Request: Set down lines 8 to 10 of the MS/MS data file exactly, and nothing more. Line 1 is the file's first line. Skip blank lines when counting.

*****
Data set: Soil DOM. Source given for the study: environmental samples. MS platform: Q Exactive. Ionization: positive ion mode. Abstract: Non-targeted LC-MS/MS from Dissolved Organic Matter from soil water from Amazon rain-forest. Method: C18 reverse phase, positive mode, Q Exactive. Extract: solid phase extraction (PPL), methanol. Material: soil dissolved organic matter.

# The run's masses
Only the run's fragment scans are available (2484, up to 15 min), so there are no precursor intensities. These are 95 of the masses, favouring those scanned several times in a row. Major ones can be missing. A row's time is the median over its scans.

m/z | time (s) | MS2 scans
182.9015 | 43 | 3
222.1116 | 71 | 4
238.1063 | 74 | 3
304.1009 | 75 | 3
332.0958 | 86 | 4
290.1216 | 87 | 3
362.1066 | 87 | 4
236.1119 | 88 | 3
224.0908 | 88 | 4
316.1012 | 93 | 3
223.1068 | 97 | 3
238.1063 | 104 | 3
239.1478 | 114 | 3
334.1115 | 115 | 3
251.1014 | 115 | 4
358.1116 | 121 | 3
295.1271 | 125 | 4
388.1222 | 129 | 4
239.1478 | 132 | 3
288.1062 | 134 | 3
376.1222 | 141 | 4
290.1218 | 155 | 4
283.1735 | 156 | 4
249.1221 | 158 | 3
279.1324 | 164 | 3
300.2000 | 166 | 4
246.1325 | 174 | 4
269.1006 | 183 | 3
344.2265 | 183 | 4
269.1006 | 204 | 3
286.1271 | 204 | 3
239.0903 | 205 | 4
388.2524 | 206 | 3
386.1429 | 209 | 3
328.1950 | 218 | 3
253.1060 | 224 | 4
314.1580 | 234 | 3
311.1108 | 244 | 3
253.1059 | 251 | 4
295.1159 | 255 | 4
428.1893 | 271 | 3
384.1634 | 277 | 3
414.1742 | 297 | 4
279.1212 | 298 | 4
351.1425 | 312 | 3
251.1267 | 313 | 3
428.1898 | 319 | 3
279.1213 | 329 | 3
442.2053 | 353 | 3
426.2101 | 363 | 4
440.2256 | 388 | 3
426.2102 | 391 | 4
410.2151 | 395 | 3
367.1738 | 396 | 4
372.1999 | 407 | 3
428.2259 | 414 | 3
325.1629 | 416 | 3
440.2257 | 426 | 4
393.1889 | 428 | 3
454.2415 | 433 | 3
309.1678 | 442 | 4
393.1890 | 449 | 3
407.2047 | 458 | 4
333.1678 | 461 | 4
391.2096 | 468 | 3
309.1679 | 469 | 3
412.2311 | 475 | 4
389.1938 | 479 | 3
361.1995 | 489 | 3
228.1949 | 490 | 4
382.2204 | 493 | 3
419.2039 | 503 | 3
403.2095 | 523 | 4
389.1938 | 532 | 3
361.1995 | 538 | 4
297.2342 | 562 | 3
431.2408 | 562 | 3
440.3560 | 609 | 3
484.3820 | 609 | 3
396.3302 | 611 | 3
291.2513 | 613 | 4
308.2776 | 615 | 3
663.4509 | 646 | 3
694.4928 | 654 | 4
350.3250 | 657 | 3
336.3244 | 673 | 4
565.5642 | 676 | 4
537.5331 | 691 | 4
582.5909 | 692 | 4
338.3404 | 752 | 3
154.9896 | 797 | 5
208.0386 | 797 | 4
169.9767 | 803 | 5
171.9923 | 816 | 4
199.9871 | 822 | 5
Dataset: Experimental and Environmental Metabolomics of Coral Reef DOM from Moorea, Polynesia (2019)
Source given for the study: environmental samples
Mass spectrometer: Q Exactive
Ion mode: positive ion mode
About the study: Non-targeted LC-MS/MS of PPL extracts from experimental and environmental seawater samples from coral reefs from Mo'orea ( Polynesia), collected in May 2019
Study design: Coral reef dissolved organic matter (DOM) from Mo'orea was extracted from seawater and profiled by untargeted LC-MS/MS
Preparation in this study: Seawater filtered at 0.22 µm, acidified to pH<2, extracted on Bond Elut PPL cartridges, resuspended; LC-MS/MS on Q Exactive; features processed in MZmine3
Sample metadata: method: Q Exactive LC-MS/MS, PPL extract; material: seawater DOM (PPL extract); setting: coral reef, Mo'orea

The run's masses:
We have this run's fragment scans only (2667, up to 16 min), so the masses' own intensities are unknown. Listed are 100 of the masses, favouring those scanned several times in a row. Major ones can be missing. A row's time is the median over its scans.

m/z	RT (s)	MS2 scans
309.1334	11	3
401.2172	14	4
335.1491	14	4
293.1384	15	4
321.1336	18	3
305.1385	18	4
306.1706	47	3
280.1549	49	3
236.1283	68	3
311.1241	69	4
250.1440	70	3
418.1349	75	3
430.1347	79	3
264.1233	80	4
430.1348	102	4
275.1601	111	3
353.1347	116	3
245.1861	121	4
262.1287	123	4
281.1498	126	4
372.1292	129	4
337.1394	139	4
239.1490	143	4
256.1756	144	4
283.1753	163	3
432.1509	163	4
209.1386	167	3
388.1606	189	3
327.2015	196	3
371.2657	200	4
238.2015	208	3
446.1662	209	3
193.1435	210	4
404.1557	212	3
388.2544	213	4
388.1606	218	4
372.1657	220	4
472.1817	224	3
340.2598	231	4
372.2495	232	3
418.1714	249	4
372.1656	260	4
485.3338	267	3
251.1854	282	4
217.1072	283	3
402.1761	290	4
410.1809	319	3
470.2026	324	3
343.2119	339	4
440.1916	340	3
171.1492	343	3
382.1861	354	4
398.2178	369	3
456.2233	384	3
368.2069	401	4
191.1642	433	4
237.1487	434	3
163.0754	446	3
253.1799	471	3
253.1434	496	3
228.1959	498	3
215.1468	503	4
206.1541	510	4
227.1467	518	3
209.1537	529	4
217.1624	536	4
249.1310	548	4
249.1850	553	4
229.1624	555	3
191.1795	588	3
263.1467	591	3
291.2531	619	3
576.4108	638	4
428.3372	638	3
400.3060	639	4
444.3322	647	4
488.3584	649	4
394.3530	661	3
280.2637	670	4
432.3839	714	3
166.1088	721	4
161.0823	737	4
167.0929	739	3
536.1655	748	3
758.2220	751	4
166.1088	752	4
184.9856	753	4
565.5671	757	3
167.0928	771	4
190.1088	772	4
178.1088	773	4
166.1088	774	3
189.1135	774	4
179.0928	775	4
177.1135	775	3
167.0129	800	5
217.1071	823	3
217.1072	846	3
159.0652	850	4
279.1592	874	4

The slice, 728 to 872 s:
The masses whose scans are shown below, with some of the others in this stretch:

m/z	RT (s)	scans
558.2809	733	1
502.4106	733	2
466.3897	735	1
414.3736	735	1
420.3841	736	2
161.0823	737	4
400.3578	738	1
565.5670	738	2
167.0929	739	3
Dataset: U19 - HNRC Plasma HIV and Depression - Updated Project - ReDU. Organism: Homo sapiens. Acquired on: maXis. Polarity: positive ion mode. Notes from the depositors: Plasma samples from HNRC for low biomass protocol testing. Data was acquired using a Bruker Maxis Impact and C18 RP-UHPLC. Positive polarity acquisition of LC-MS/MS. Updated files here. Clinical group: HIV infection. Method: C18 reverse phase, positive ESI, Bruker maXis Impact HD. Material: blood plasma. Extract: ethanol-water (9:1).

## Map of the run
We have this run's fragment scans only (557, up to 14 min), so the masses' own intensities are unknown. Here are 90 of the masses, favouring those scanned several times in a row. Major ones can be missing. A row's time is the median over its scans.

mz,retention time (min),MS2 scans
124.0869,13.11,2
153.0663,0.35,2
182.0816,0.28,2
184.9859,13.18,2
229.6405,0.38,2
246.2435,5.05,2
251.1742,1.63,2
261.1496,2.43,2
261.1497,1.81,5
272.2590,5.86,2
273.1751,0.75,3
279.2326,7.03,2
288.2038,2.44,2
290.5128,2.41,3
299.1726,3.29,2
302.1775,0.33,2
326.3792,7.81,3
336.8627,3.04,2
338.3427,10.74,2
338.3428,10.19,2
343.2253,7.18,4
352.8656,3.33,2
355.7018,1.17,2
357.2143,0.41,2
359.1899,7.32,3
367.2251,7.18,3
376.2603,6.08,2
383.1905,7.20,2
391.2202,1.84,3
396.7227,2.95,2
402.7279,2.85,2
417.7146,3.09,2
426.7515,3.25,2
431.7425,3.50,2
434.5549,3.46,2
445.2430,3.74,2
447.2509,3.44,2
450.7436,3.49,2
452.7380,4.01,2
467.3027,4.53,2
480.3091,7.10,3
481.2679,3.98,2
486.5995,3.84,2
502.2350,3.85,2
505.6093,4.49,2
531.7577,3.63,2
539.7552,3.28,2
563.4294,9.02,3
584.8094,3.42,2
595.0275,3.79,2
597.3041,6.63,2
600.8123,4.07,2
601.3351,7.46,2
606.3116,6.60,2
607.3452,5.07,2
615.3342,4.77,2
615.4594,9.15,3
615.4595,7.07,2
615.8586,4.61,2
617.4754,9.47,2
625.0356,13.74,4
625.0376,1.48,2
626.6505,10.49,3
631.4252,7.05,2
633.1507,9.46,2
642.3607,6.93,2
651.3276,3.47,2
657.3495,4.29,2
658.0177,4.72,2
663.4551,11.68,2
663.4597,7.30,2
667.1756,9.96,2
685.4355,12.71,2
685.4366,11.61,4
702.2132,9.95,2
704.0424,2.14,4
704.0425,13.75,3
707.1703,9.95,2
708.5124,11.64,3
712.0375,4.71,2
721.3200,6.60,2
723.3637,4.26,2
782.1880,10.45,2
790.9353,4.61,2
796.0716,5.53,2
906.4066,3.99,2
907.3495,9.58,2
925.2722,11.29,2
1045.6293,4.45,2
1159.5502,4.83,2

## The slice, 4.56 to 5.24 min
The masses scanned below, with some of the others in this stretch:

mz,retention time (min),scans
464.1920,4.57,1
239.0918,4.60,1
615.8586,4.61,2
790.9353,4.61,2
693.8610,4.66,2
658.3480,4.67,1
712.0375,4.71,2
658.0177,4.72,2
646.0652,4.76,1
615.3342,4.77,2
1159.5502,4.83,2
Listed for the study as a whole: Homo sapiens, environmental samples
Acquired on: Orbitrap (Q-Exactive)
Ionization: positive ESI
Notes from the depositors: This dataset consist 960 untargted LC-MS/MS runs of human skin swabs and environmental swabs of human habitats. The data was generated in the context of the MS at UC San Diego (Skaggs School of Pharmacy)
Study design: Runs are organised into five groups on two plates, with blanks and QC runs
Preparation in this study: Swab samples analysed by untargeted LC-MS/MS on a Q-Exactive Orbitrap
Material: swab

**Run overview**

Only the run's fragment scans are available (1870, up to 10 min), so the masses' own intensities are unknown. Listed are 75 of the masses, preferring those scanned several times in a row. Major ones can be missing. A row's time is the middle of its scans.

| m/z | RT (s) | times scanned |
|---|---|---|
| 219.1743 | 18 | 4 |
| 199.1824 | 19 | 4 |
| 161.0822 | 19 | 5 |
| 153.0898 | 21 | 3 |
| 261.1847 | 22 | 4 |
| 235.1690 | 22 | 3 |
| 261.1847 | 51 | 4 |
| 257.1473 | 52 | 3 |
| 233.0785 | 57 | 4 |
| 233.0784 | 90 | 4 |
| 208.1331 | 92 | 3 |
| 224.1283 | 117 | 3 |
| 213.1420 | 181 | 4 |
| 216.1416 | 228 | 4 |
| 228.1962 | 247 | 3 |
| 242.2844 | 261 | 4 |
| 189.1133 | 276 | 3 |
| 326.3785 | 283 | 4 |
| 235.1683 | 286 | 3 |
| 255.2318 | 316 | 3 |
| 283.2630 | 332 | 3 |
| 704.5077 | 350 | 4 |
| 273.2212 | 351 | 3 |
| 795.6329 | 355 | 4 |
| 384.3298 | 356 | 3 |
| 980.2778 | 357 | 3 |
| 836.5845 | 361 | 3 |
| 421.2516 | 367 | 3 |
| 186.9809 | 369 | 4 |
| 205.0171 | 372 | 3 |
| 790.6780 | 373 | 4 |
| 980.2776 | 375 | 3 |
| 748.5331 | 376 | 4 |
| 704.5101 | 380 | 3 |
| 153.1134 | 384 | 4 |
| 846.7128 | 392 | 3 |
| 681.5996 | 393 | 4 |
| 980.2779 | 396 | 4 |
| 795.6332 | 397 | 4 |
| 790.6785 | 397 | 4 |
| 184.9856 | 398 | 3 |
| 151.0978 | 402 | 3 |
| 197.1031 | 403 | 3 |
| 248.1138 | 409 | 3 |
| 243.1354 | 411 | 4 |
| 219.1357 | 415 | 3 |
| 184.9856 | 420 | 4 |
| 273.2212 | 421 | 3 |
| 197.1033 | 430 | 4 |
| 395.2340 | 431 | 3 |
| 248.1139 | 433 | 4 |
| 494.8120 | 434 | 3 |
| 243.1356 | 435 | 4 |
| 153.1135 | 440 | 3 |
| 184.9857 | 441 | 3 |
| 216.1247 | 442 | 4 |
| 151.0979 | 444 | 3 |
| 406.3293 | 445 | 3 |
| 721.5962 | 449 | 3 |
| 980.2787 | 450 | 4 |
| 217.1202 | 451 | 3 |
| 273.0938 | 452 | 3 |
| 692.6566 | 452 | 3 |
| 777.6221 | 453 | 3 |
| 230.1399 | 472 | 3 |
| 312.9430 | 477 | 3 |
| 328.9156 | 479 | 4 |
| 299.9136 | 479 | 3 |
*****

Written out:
304.1009 | 75 | 3
332.0958 | 86 | 4
290.1216 | 87 | 3